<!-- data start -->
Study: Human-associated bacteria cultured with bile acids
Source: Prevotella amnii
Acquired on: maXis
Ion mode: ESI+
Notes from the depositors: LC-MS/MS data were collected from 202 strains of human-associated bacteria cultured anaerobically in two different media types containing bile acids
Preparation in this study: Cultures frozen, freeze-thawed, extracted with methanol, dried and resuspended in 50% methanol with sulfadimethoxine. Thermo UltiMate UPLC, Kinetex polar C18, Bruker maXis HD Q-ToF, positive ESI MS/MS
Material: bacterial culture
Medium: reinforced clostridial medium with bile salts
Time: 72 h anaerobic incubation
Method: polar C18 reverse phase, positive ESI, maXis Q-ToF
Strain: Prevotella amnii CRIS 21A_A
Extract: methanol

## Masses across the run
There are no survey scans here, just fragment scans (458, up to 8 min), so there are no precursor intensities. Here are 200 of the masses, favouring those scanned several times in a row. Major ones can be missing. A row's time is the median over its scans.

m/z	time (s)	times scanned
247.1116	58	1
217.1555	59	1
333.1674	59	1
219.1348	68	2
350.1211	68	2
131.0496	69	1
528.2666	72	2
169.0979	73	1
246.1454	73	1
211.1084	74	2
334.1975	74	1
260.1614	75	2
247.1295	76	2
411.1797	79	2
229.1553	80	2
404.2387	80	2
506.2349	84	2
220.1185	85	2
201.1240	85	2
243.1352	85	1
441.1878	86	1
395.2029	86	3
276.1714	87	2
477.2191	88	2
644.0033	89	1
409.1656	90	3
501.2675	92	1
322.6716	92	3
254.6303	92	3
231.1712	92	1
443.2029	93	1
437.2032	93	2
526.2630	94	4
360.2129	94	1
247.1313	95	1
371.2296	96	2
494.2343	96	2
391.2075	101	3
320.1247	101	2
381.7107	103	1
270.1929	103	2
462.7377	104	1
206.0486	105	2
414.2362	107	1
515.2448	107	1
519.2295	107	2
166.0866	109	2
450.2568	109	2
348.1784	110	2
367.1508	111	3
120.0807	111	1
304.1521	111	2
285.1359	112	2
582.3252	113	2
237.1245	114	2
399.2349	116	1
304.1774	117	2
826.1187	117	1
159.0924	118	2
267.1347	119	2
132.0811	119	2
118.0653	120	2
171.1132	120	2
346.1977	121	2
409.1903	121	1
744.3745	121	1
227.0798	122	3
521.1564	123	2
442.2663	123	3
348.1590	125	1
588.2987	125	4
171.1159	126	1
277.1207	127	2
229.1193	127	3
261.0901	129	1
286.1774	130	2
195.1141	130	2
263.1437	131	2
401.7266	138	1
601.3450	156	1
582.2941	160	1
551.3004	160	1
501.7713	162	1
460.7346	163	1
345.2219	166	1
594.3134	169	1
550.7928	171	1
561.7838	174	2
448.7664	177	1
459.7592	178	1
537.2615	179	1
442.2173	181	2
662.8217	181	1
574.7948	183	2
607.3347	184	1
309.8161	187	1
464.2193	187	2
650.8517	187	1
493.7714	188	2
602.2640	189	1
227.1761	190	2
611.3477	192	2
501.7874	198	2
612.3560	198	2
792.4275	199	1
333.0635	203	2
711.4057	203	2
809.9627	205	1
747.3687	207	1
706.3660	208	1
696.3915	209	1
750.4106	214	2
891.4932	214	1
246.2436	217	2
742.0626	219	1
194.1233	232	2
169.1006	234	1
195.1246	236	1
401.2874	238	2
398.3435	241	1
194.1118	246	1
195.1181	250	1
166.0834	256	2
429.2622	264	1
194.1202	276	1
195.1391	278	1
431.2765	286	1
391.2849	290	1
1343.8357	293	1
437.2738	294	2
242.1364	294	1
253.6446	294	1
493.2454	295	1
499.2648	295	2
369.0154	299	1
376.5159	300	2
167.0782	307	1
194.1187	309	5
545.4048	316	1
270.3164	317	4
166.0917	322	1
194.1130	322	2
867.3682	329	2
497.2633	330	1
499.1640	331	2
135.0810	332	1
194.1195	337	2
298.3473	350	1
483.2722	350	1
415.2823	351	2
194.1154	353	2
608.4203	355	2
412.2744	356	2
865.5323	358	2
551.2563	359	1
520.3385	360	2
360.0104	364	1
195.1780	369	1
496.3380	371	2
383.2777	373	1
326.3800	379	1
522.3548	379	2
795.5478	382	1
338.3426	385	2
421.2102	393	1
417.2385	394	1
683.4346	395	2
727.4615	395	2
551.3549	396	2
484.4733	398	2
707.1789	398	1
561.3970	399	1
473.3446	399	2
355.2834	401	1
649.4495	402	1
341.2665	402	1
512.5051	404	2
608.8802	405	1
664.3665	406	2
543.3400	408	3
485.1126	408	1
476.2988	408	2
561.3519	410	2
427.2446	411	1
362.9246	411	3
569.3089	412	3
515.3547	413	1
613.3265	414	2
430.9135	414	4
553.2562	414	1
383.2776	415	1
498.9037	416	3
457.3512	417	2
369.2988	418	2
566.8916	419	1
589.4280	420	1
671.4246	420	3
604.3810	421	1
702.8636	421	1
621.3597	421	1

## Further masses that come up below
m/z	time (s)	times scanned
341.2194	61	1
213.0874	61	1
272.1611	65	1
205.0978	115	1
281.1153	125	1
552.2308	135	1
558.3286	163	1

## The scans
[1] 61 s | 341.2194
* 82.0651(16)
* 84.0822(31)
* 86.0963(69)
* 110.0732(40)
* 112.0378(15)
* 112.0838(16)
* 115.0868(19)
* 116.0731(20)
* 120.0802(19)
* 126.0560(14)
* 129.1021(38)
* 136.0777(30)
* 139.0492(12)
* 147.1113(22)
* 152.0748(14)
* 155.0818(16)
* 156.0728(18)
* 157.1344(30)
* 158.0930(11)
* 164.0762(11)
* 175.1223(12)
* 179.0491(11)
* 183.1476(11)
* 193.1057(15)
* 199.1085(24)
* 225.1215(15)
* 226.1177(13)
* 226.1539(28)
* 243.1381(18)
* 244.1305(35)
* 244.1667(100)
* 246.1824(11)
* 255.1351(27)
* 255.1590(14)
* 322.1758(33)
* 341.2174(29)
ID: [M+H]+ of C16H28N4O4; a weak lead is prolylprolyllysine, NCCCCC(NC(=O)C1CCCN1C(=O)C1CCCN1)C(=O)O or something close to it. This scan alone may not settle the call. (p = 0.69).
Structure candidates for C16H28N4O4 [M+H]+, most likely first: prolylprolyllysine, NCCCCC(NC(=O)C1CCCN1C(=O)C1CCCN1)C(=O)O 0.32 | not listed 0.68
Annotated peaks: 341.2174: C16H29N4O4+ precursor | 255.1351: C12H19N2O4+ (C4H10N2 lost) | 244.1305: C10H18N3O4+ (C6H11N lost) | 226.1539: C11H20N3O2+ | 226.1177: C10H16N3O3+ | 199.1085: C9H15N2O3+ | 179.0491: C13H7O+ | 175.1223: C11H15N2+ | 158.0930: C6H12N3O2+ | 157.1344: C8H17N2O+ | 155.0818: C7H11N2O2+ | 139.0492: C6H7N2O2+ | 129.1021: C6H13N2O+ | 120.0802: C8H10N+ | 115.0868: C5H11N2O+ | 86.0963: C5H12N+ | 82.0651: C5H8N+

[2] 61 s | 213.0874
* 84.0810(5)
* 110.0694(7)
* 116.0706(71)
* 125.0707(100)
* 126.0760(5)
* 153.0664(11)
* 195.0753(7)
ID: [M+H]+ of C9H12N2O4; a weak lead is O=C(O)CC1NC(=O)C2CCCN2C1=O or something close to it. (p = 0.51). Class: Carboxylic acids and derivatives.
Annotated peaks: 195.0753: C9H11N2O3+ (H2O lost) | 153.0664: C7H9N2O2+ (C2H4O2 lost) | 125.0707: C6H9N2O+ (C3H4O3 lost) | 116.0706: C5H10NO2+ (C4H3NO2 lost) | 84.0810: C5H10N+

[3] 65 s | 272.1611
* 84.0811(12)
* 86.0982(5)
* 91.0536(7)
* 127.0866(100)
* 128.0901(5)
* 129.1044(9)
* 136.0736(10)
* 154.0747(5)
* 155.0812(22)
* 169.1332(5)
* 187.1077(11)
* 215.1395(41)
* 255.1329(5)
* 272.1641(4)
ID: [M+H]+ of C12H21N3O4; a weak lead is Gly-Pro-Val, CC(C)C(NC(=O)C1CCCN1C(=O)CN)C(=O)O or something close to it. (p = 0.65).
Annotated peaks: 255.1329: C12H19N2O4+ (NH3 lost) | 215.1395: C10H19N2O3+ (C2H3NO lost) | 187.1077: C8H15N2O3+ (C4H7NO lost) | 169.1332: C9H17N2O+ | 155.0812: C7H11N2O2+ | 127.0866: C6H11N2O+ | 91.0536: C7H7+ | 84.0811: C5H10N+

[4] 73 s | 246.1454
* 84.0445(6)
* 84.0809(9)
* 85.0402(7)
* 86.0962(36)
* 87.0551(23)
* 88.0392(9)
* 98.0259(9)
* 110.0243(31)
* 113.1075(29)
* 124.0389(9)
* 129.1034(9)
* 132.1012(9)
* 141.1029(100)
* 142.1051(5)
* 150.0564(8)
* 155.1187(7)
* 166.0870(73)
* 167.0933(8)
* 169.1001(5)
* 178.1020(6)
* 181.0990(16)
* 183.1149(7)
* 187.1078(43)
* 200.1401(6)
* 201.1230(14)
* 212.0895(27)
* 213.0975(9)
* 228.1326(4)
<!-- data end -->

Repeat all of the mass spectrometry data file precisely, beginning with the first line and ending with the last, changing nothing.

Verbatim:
Study: Human-associated bacteria cultured with bile acids
Source: Prevotella amnii
Acquired on: maXis
Ion mode: ESI+
Notes from the depositors: LC-MS/MS data were collected from 202 strains of human-associated bacteria cultured anaerobically in two different media types containing bile acids
Preparation in this study: Cultures frozen, freeze-thawed, extracted with methanol, dried and resuspended in 50% methanol with sulfadimethoxine. Thermo UltiMate UPLC, Kinetex polar C18, Bruker maXis HD Q-ToF, positive ESI MS/MS
Material: bacterial culture
Medium: reinforced clostridial medium with bile salts
Time: 72 h anaerobic incubation
Method: polar C18 reverse phase, positive ESI, maXis Q-ToF
Strain: Prevotella amnii CRIS 21A_A
Extract: methanol

## Masses across the run
There are no survey scans here, just fragment scans (458, up to 8 min), so there are no precursor intensities. Here are 200 of the masses, favouring those scanned several times in a row. Major ones can be missing. A row's time is the median over its scans.

m/z	time (s)	times scanned
247.1116	58	1
217.1555	59	1
333.1674	59	1
219.1348	68	2
350.1211	68	2
131.0496	69	1
528.2666	72	2
169.0979	73	1
246.1454	73	1
211.1084	74	2
334.1975	74	1
260.1614	75	2
247.1295	76	2
411.1797	79	2
229.1553	80	2
404.2387	80	2
506.2349	84	2
220.1185	85	2
201.1240	85	2
243.1352	85	1
441.1878	86	1
395.2029	86	3
276.1714	87	2
477.2191	88	2
644.0033	89	1
409.1656	90	3
501.2675	92	1
322.6716	92	3
254.6303	92	3
231.1712	92	1
443.2029	93	1
437.2032	93	2
526.2630	94	4
360.2129	94	1
247.1313	95	1
371.2296	96	2
494.2343	96	2
391.2075	101	3
320.1247	101	2
381.7107	103	1
270.1929	103	2
462.7377	104	1
206.0486	105	2
414.2362	107	1
515.2448	107	1
519.2295	107	2
166.0866	109	2
450.2568	109	2
348.1784	110	2
367.1508	111	3
120.0807	111	1
304.1521	111	2
285.1359	112	2
582.3252	113	2
237.1245	114	2
399.2349	116	1
304.1774	117	2
826.1187	117	1
159.0924	118	2
267.1347	119	2
132.0811	119	2
118.0653	120	2
171.1132	120	2
346.1977	121	2
409.1903	121	1
744.3745	121	1
227.0798	122	3
521.1564	123	2
442.2663	123	3
348.1590	125	1
588.2987	125	4
171.1159	126	1
277.1207	127	2
229.1193	127	3
261.0901	129	1
286.1774	130	2
195.1141	130	2
263.1437	131	2
401.7266	138	1
601.3450	156	1
582.2941	160	1
551.3004	160	1
501.7713	162	1
460.7346	163	1
345.2219	166	1
594.3134	169	1
550.7928	171	1
561.7838	174	2
448.7664	177	1
459.7592	178	1
537.2615	179	1
442.2173	181	2
662.8217	181	1
574.7948	183	2
607.3347	184	1
309.8161	187	1
464.2193	187	2
650.8517	187	1
493.7714	188	2
602.2640	189	1
227.1761	190	2
611.3477	192	2
501.7874	198	2
612.3560	198	2
792.4275	199	1
333.0635	203	2
711.4057	203	2
809.9627	205	1
747.3687	207	1
706.3660	208	1
696.3915	209	1
750.4106	214	2
891.4932	214	1
246.2436	217	2
742.0626	219	1
194.1233	232	2
169.1006	234	1
195.1246	236	1
401.2874	238	2
398.3435	241	1
194.1118	246	1
195.1181	250	1
166.0834	256	2
429.2622	264	1
194.1202	276	1
195.1391	278	1
431.2765	286	1
391.2849	290	1
1343.8357	293	1
437.2738	294	2
242.1364	294	1
253.6446	294	1
493.2454	295	1
499.2648	295	2
369.0154	299	1
376.5159	300	2
167.0782	307	1
194.1187	309	5
545.4048	316	1
270.3164	317	4
166.0917	322	1
194.1130	322	2
867.3682	329	2
497.2633	330	1
499.1640	331	2
135.0810	332	1
194.1195	337	2
298.3473	350	1
483.2722	350	1
415.2823	351	2
194.1154	353	2
608.4203	355	2
412.2744	356	2
865.5323	358	2
551.2563	359	1
520.3385	360	2
360.0104	364	1
195.1780	369	1
496.3380	371	2
383.2777	373	1
326.3800	379	1
522.3548	379	2
795.5478	382	1
338.3426	385	2
421.2102	393	1
417.2385	394	1
683.4346	395	2
727.4615	395	2
551.3549	396	2
484.4733	398	2
707.1789	398	1
561.3970	399	1
473.3446	399	2
355.2834	401	1
649.4495	402	1
341.2665	402	1
512.5051	404	2
608.8802	405	1
664.3665	406	2
543.3400	408	3
485.1126	408	1
476.2988	408	2
561.3519	410	2
427.2446	411	1
362.9246	411	3
569.3089	412	3
515.3547	413	1
613.3265	414	2
430.9135	414	4
553.2562	414	1
383.2776	415	1
498.9037	416	3
457.3512	417	2
369.2988	418	2
566.8916	419	1
589.4280	420	1
671.4246	420	3
604.3810	421	1
702.8636	421	1
621.3597	421	1

## Further masses that come up below
m/z	time (s)	times scanned
341.2194	61	1
213.0874	61	1
272.1611	65	1
205.0978	115	1
281.1153	125	1
552.2308	135	1
558.3286	163	1

## The scans
[1] 61 s | 341.2194
* 82.0651(16)
* 84.0822(31)
* 86.0963(69)
* 110.0732(40)
* 112.0378(15)
* 112.0838(16)
* 115.0868(19)
* 116.0731(20)
* 120.0802(19)
* 126.0560(14)
* 129.1021(38)
* 136.0777(30)
* 139.0492(12)
* 147.1113(22)
* 152.0748(14)
* 155.0818(16)
* 156.0728(18)
* 157.1344(30)
* 158.0930(11)
* 164.0762(11)
* 175.1223(12)
* 179.0491(11)
* 183.1476(11)
* 193.1057(15)
* 199.1085(24)
* 225.1215(15)
* 226.1177(13)
* 226.1539(28)
* 243.1381(18)
* 244.1305(35)
* 244.1667(100)
* 246.1824(11)
* 255.1351(27)
* 255.1590(14)
* 322.1758(33)
* 341.2174(29)
ID: [M+H]+ of C16H28N4O4; a weak lead is prolylprolyllysine, NCCCCC(NC(=O)C1CCCN1C(=O)C1CCCN1)C(=O)O or something close to it. This scan alone may not settle the call. (p = 0.69).
Structure candidates for C16H28N4O4 [M+H]+, most likely first: prolylprolyllysine, NCCCCC(NC(=O)C1CCCN1C(=O)C1CCCN1)C(=O)O 0.32 | not listed 0.68
Annotated peaks: 341.2174: C16H29N4O4+ precursor | 255.1351: C12H19N2O4+ (C4H10N2 lost) | 244.1305: C10H18N3O4+ (C6H11N lost) | 226.1539: C11H20N3O2+ | 226.1177: C10H16N3O3+ | 199.1085: C9H15N2O3+ | 179.0491: C13H7O+ | 175.1223: C11H15N2+ | 158.0930: C6H12N3O2+ | 157.1344: C8H17N2O+ | 155.0818: C7H11N2O2+ | 139.0492: C6H7N2O2+ | 129.1021: C6H13N2O+ | 120.0802: C8H10N+ | 115.0868: C5H11N2O+ | 86.0963: C5H12N+ | 82.0651: C5H8N+

[2] 61 s | 213.0874
* 84.0810(5)
* 110.0694(7)
* 116.0706(71)
* 125.0707(100)
* 126.0760(5)
* 153.0664(11)
* 195.0753(7)
ID: [M+H]+ of C9H12N2O4; a weak lead is O=C(O)CC1NC(=O)C2CCCN2C1=O or something close to it. (p = 0.51). Class: Carboxylic acids and derivatives.
Annotated peaks: 195.0753: C9H11N2O3+ (H2O lost) | 153.0664: C7H9N2O2+ (C2H4O2 lost) | 125.0707: C6H9N2O+ (C3H4O3 lost) | 116.0706: C5H10NO2+ (C4H3NO2 lost) | 84.0810: C5H10N+

[3] 65 s | 272.1611
* 84.0811(12)
* 86.0982(5)
* 91.0536(7)
* 127.0866(100)
* 128.0901(5)
* 129.1044(9)
* 136.0736(10)
* 154.0747(5)
* 155.0812(22)
* 169.1332(5)
* 187.1077(11)
* 215.1395(41)
* 255.1329(5)
* 272.1641(4)
ID: [M+H]+ of C12H21N3O4; a weak lead is Gly-Pro-Val, CC(C)C(NC(=O)C1CCCN1C(=O)CN)C(=O)O or something close to it. (p = 0.65).
Annotated peaks: 255.1329: C12H19N2O4+ (NH3 lost) | 215.1395: C10H19N2O3+ (C2H3NO lost) | 187.1077: C8H15N2O3+ (C4H7NO lost) | 169.1332: C9H17N2O+ | 155.0812: C7H11N2O2+ | 127.0866: C6H11N2O+ | 91.0536: C7H7+ | 84.0811: C5H10N+

[4] 73 s | 246.1454
* 84.0445(6)
* 84.0809(9)
* 85.0402(7)
* 86.0962(36)
* 87.0551(23)
* 88.0392(9)
* 98.0259(9)
* 110.0243(31)
* 113.1075(29)
* 124.0389(9)
* 129.1034(9)
* 132.1012(9)
* 141.1029(100)
* 142.1051(5)
* 150.0564(8)
* 155.1187(7)
* 166.0870(73)
* 167.0933(8)
* 169.1001(5)
* 178.1020(6)
* 181.0990(16)
* 183.1149(7)
* 187.1078(43)
* 200.1401(6)
* 201.1230(14)
* 212.0895(27)
* 213.0975(9)
* 228.1326(4)